A Chinese court has ruled that citizens may trade cryptocurrencies but not use them as a substitute for money.
Beijing Court Approves Crypto Trading as a Virtual Asset
Despite China’s ban on digital asset services, a Chinese court has ruled that citizens may continue to trade cryptocurrencies. Notably, China has an existing ban on trading cryptocurrencies, claiming a threat to the financial sector’s stability.
According to the Beijing Number One Intermediate People’s Court, interested investors can only trade cryptocurrencies, which should be recognized as virtual assets rather than currency.
The decision was made in a court case involving a crypto loan in Litecoin (LTC) with the promise of interest payments in digital currencies. According to the facts of the case, Zhai Wenjie lent his friend Ding Hao 50,000 Litecoin in 2015. According to Zhai Wenjie, Ding Hao agreed to pay 1,000 Litecoins in interest every month, which the defendant denied.
Litecoin’s Status as a Currency
Despite acknowledging China’s existing ban on cryptocurrency trade, the presiding judge stated that Litecoin could not be considered a currency. According to the court, the cryptocurrency is not issued by a monetary body and lacks legal and financial backing.
“According to real administrative regulations and cases, our country only denies the monetary attributes of virtual currency and prohibits its circulation as currency, but the virtual currency itself is a virtual property protected by the law,” the court ruled.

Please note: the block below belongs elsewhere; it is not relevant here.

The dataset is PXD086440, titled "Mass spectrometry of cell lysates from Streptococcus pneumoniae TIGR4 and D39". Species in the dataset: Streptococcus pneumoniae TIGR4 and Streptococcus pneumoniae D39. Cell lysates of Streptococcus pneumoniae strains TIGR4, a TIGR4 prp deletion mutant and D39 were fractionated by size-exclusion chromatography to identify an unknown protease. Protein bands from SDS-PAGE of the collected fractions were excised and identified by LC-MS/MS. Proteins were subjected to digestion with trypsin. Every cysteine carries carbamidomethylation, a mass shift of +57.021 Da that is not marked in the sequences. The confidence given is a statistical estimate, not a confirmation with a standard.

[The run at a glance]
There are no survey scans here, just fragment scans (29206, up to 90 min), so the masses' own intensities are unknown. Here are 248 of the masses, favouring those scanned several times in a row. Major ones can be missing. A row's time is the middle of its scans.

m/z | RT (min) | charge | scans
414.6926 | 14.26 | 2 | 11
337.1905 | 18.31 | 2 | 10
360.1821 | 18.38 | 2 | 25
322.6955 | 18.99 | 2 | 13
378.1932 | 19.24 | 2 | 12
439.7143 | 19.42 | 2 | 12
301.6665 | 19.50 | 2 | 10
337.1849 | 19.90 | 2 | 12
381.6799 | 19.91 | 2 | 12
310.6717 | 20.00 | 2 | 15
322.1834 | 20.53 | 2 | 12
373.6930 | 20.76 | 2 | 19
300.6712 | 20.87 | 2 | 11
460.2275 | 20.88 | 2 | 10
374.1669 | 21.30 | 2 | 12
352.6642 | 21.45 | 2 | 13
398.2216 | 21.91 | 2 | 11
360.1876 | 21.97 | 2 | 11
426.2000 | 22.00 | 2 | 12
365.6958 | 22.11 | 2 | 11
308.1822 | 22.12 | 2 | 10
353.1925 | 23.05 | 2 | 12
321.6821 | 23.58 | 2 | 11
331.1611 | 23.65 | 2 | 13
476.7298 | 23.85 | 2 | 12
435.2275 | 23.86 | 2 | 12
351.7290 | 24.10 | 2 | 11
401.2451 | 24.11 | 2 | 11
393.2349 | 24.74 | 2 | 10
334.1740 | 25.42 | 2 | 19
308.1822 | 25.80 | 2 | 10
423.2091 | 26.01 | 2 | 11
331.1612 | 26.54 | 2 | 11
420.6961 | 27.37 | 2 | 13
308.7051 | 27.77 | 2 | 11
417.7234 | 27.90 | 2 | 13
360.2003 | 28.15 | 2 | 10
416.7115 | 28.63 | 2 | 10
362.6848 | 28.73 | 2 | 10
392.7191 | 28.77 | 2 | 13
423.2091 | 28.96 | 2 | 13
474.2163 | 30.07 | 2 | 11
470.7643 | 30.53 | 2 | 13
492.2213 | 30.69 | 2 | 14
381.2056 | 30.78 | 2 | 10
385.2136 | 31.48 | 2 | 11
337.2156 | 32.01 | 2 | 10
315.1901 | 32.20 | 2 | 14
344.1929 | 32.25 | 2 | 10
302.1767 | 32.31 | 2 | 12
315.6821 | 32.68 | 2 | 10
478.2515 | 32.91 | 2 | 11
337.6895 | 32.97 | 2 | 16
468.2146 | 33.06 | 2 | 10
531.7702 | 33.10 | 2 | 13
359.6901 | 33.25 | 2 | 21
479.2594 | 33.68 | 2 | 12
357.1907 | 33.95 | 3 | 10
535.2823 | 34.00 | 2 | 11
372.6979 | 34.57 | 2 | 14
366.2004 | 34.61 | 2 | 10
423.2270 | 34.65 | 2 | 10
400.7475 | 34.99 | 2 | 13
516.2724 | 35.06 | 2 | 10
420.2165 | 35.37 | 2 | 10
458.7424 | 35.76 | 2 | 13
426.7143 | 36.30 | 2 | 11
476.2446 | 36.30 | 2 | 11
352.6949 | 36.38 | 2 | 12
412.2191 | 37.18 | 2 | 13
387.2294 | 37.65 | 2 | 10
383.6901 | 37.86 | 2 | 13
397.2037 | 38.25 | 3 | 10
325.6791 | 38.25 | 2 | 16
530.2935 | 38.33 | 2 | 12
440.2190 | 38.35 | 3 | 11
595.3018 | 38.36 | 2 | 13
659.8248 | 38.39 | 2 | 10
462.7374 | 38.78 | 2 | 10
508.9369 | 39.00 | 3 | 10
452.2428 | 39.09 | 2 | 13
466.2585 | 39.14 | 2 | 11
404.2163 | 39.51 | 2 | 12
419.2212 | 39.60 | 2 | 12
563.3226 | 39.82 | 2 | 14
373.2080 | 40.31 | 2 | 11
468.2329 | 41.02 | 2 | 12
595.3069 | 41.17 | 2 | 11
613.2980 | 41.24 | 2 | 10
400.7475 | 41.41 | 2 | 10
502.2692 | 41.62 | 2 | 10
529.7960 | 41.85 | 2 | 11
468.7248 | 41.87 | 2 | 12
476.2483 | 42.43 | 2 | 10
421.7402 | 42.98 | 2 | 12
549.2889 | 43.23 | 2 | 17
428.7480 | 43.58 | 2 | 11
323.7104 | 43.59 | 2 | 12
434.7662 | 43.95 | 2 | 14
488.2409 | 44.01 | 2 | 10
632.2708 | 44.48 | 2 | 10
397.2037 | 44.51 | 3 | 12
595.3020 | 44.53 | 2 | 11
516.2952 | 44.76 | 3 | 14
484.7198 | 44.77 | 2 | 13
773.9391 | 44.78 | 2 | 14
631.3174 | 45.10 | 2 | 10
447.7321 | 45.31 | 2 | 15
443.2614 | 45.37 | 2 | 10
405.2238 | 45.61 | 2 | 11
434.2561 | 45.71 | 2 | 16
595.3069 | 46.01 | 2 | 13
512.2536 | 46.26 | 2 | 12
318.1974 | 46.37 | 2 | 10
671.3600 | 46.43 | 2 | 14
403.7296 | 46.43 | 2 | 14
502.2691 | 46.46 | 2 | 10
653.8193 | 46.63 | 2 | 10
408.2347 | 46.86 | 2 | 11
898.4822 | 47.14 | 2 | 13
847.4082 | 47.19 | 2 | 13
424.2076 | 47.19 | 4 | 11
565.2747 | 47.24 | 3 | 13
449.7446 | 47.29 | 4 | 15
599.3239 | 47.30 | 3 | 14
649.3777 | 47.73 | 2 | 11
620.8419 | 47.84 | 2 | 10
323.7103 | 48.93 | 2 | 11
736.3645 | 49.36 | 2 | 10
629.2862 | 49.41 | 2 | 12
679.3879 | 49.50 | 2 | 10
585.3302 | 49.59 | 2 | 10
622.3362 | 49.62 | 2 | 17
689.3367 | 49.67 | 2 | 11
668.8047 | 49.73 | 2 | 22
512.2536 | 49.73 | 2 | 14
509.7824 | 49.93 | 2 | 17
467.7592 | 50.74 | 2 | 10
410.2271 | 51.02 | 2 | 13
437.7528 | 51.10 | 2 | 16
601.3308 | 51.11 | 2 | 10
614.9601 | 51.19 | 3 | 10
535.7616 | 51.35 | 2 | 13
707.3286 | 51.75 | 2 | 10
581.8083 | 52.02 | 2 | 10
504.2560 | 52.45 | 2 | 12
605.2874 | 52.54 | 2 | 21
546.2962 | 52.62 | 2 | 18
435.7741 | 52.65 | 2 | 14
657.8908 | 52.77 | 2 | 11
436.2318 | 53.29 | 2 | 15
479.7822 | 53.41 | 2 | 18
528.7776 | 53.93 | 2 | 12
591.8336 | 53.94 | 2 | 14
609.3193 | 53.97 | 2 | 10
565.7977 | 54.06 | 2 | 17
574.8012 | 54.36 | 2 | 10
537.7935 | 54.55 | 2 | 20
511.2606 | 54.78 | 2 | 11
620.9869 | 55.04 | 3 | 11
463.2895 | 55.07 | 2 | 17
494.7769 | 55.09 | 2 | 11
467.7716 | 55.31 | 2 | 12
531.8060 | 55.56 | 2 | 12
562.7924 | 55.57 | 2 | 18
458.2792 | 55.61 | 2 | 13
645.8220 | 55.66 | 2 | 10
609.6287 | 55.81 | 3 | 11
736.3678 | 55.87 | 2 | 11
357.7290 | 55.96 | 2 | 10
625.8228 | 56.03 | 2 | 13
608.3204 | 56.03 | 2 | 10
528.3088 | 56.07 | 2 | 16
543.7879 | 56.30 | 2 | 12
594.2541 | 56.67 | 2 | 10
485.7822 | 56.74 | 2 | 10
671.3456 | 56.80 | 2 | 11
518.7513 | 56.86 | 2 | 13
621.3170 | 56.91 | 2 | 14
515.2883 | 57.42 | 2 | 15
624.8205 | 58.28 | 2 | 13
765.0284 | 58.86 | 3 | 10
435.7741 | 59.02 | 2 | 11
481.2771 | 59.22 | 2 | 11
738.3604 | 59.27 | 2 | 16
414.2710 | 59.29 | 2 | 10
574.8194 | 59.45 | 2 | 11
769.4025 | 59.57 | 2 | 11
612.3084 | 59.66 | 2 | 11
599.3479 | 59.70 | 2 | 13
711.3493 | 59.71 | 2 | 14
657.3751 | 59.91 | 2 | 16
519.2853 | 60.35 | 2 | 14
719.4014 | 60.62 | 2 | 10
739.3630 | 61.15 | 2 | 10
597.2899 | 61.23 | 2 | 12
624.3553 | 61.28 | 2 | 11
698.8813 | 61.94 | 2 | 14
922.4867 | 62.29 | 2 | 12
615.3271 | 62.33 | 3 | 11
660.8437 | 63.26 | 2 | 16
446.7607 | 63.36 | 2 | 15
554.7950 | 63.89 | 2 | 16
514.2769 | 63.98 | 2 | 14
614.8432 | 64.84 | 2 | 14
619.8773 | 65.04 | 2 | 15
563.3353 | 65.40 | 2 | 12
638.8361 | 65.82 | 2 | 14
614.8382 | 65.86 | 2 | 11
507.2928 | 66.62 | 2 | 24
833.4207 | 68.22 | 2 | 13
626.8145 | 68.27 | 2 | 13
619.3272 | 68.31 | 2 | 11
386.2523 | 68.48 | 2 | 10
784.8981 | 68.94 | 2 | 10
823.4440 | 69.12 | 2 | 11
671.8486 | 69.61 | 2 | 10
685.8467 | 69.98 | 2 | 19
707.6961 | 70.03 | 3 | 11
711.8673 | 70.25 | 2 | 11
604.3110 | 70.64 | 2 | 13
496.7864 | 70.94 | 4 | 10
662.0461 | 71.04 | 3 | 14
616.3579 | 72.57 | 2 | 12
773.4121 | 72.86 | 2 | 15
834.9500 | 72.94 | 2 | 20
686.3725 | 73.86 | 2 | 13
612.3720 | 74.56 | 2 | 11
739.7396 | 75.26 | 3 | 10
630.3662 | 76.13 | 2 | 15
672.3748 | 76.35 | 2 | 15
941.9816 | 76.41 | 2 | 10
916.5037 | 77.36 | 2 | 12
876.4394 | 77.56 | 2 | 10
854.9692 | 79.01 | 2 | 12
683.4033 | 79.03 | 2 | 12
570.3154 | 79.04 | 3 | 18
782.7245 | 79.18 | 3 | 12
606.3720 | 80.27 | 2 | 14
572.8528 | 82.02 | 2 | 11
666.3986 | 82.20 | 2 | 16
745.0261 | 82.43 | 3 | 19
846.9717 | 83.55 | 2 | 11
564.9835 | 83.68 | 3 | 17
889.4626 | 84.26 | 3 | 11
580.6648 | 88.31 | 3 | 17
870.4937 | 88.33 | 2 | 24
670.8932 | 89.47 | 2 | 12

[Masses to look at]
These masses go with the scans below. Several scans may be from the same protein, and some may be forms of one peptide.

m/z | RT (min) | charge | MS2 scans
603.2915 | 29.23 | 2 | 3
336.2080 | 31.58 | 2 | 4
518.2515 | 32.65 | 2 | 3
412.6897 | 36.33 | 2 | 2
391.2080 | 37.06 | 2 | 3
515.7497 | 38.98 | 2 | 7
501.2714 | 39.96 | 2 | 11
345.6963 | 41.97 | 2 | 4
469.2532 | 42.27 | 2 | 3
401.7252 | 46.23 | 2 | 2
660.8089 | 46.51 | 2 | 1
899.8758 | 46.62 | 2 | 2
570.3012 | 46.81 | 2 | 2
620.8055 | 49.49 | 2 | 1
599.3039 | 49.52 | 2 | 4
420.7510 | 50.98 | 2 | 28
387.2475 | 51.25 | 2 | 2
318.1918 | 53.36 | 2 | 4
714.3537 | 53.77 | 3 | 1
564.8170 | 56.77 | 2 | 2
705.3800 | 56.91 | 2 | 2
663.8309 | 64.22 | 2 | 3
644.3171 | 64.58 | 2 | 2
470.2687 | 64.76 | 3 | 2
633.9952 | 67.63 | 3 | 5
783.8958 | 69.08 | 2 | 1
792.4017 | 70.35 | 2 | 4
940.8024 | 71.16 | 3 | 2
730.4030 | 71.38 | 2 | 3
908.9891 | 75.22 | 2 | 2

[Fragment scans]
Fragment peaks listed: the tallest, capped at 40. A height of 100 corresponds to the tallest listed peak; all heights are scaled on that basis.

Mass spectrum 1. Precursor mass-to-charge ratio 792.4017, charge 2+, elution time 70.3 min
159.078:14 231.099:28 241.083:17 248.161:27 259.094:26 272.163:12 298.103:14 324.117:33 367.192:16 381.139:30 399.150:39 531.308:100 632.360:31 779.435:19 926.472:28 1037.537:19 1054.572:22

Intriguingly, the court recognized Litecoin despite the current ban on Bitcoin (BTC), noting that the country has regulations surrounding such assets.
The judge in the case emphasized a lack of laws that forbid the perception of Litecoin as an illegal asset. As a result, the judge decided in favor of the plaintiff, finding that the defendant had borrowed cryptocurrency and ordering him to return Litecoin.
China’s Stance on Crypto
The judgment is similar to a recent decision by a Chaoyang-based court, which told firms not to pay salaries in Tether (USDT) due to the ban on the exchange of digital assets.
It is worth mentioning that different Chinese regional courts have issued varying judgments on digital asset trade and handling. For example, according to reports in May, the Shanghai High People’s Court determined that Bitcoin had a “certain economic value” and is thus protected by Chinese law.
Despite the ban on crypto services, recent data shows that more Chinese residents are still trading in various assets. According to reports, China now ranks tenth in the world in terms of cryptocurrency adoption.
However, the idea of cryptocurrencies as assets analogous to securities is gaining traction in other parts of the world. India, for instance, has taken the stance that cryptocurrencies are poor exchange mediums but that investors should not be barred from trading them.
Singapore has taken a similar attitude, but with dire warnings that price volatility makes cryptocurrencies such a recklessly high-risk investment, the island nation may legislate to require government authorization before retail investors take the leap.